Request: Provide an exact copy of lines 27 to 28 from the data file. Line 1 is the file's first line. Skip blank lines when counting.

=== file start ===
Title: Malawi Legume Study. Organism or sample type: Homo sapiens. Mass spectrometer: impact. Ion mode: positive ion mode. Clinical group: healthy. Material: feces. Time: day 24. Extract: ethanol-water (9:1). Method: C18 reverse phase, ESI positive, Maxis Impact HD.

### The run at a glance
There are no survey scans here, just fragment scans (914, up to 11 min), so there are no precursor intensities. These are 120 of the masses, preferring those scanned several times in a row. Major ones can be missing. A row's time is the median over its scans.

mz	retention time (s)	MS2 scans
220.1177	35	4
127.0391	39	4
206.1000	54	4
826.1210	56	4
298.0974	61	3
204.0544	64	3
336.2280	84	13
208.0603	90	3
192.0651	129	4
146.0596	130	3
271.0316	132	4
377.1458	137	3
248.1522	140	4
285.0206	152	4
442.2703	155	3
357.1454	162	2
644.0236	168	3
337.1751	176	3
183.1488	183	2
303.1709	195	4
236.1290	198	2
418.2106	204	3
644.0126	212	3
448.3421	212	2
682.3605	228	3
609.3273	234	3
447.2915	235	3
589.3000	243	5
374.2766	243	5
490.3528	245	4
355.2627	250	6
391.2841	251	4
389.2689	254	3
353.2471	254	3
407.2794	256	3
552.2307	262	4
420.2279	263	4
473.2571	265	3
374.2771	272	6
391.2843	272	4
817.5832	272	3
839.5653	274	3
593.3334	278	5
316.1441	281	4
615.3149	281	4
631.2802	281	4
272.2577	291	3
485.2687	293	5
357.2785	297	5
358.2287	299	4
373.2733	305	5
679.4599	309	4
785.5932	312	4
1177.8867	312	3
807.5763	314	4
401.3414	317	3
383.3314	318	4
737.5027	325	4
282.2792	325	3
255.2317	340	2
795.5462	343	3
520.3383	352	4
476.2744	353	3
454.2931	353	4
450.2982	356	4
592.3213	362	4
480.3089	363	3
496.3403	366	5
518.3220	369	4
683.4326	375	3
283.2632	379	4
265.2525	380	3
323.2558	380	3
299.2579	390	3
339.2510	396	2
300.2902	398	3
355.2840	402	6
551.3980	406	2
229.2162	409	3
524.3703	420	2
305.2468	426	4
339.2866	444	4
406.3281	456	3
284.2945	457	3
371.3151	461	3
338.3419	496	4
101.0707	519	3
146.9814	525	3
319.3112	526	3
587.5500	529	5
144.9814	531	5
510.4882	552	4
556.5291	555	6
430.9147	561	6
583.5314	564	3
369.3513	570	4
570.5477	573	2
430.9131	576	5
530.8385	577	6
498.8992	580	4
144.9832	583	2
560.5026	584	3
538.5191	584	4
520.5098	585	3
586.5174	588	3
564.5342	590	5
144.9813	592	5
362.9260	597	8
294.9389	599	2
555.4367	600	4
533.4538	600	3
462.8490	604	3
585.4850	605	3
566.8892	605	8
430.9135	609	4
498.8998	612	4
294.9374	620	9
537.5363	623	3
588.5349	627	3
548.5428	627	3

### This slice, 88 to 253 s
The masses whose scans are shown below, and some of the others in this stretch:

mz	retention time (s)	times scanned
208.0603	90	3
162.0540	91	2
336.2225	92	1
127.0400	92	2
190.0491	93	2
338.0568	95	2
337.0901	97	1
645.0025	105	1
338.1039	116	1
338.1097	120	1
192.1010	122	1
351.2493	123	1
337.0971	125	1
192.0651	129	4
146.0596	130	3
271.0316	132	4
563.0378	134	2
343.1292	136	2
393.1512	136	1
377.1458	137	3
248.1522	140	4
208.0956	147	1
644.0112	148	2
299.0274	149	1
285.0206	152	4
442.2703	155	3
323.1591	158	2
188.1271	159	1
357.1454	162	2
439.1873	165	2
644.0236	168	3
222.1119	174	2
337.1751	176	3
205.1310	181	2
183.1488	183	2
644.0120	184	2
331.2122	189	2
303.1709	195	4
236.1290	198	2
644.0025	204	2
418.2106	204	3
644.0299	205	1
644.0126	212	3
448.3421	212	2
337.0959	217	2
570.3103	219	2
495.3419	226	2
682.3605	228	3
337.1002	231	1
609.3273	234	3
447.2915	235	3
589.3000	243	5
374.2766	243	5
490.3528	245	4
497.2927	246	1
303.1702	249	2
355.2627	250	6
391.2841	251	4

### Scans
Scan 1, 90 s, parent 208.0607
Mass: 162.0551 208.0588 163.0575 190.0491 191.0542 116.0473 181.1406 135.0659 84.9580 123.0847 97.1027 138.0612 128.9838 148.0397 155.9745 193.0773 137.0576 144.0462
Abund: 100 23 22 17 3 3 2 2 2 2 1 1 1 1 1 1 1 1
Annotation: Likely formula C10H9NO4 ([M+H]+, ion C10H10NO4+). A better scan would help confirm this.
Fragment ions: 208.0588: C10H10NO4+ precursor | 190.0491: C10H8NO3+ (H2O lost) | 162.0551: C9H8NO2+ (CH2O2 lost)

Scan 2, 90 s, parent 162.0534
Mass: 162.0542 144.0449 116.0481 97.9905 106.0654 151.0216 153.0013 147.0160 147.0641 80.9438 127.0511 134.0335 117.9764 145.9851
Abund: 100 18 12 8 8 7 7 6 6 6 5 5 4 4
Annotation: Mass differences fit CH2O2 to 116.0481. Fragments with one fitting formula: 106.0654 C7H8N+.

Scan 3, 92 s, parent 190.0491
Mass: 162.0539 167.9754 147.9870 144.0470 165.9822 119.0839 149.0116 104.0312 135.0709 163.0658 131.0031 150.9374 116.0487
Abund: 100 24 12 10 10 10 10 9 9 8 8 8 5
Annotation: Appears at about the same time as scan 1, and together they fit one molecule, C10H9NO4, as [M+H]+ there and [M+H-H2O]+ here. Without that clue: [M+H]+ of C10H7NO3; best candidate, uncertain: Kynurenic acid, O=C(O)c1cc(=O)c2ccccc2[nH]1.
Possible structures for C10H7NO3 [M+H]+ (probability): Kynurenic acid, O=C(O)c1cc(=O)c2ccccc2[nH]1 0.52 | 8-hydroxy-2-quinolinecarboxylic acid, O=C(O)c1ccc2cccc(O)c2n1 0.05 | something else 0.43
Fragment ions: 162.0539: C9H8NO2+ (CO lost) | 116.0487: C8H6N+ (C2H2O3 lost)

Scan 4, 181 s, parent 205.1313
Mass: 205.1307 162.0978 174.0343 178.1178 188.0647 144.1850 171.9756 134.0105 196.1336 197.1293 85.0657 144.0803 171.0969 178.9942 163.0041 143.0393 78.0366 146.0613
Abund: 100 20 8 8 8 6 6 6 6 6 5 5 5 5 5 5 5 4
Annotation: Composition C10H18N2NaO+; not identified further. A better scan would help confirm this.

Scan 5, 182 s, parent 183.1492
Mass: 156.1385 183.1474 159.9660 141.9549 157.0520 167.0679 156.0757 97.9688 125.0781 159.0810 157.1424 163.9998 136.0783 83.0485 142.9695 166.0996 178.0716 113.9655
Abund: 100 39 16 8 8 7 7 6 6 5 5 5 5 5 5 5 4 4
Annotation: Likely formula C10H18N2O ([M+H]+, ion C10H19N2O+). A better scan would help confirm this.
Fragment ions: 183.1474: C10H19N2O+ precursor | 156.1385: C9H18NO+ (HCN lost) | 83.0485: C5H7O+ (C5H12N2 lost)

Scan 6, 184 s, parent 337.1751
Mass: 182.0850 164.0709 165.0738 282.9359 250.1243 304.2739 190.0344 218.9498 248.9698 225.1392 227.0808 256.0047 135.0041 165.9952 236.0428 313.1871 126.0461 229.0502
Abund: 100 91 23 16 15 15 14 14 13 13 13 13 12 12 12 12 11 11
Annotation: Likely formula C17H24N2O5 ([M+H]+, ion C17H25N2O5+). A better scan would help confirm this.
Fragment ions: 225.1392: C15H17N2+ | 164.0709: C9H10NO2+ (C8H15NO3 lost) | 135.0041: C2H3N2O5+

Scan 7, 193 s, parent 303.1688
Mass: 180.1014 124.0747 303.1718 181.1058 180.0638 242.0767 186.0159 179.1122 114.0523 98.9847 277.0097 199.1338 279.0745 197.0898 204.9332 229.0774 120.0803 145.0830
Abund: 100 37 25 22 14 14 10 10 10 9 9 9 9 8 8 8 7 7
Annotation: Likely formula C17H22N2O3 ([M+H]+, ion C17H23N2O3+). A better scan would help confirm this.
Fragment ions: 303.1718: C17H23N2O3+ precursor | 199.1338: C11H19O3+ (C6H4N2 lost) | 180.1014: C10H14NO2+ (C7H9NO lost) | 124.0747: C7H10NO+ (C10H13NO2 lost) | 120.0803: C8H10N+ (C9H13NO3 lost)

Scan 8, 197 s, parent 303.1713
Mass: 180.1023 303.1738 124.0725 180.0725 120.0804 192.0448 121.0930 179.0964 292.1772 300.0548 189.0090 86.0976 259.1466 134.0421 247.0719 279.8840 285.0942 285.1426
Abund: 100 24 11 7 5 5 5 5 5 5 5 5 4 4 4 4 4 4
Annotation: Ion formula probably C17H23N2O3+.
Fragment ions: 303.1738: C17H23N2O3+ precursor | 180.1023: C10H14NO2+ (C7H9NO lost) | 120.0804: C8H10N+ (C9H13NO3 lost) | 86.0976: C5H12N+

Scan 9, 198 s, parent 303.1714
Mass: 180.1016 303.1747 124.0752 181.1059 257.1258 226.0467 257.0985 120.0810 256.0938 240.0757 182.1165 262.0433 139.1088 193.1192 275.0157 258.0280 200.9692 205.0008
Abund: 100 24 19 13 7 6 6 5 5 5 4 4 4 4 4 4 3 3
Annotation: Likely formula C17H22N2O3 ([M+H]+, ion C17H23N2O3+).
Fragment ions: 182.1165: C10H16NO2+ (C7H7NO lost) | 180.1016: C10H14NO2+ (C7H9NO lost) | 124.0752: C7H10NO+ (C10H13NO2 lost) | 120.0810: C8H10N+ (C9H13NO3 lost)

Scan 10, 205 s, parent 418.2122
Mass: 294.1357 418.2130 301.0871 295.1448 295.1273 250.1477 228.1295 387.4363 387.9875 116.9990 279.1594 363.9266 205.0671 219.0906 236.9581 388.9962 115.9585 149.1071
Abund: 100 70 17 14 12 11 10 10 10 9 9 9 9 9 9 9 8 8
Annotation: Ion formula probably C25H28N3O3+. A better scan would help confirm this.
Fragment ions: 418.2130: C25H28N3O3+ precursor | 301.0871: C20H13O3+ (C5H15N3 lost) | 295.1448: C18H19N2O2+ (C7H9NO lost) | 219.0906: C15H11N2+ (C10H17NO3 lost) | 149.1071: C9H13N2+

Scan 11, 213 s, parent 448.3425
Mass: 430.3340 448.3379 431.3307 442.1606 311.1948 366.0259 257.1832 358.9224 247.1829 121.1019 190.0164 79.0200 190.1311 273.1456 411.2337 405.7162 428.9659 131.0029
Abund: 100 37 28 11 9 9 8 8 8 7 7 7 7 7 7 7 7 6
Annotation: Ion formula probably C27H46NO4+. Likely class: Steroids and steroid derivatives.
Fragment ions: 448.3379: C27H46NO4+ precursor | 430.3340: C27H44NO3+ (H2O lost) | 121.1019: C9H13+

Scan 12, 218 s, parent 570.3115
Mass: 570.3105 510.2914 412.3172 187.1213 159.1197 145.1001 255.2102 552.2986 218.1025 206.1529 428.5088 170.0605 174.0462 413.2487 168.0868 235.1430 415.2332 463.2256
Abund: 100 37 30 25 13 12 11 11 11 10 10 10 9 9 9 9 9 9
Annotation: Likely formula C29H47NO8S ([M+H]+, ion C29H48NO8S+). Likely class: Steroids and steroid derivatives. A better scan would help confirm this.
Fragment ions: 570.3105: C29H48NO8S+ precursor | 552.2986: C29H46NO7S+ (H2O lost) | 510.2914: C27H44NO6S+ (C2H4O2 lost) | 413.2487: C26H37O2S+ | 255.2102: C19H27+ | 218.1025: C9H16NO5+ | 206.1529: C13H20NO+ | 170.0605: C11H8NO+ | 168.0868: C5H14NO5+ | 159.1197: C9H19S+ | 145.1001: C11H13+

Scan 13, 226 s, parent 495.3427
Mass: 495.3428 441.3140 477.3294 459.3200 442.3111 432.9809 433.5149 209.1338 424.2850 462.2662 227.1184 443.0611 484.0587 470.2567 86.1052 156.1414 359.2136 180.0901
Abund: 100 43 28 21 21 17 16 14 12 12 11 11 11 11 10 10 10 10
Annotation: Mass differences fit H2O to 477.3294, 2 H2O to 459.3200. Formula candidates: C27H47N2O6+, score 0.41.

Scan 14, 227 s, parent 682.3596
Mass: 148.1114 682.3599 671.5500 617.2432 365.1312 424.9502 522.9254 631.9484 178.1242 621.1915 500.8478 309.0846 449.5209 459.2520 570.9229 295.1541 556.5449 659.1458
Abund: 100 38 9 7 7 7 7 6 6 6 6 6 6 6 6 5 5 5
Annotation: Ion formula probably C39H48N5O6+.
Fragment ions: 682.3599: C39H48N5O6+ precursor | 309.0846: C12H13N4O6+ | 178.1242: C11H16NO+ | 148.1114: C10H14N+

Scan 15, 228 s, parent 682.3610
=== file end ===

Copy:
644.0126	212	3
448.3421	212	2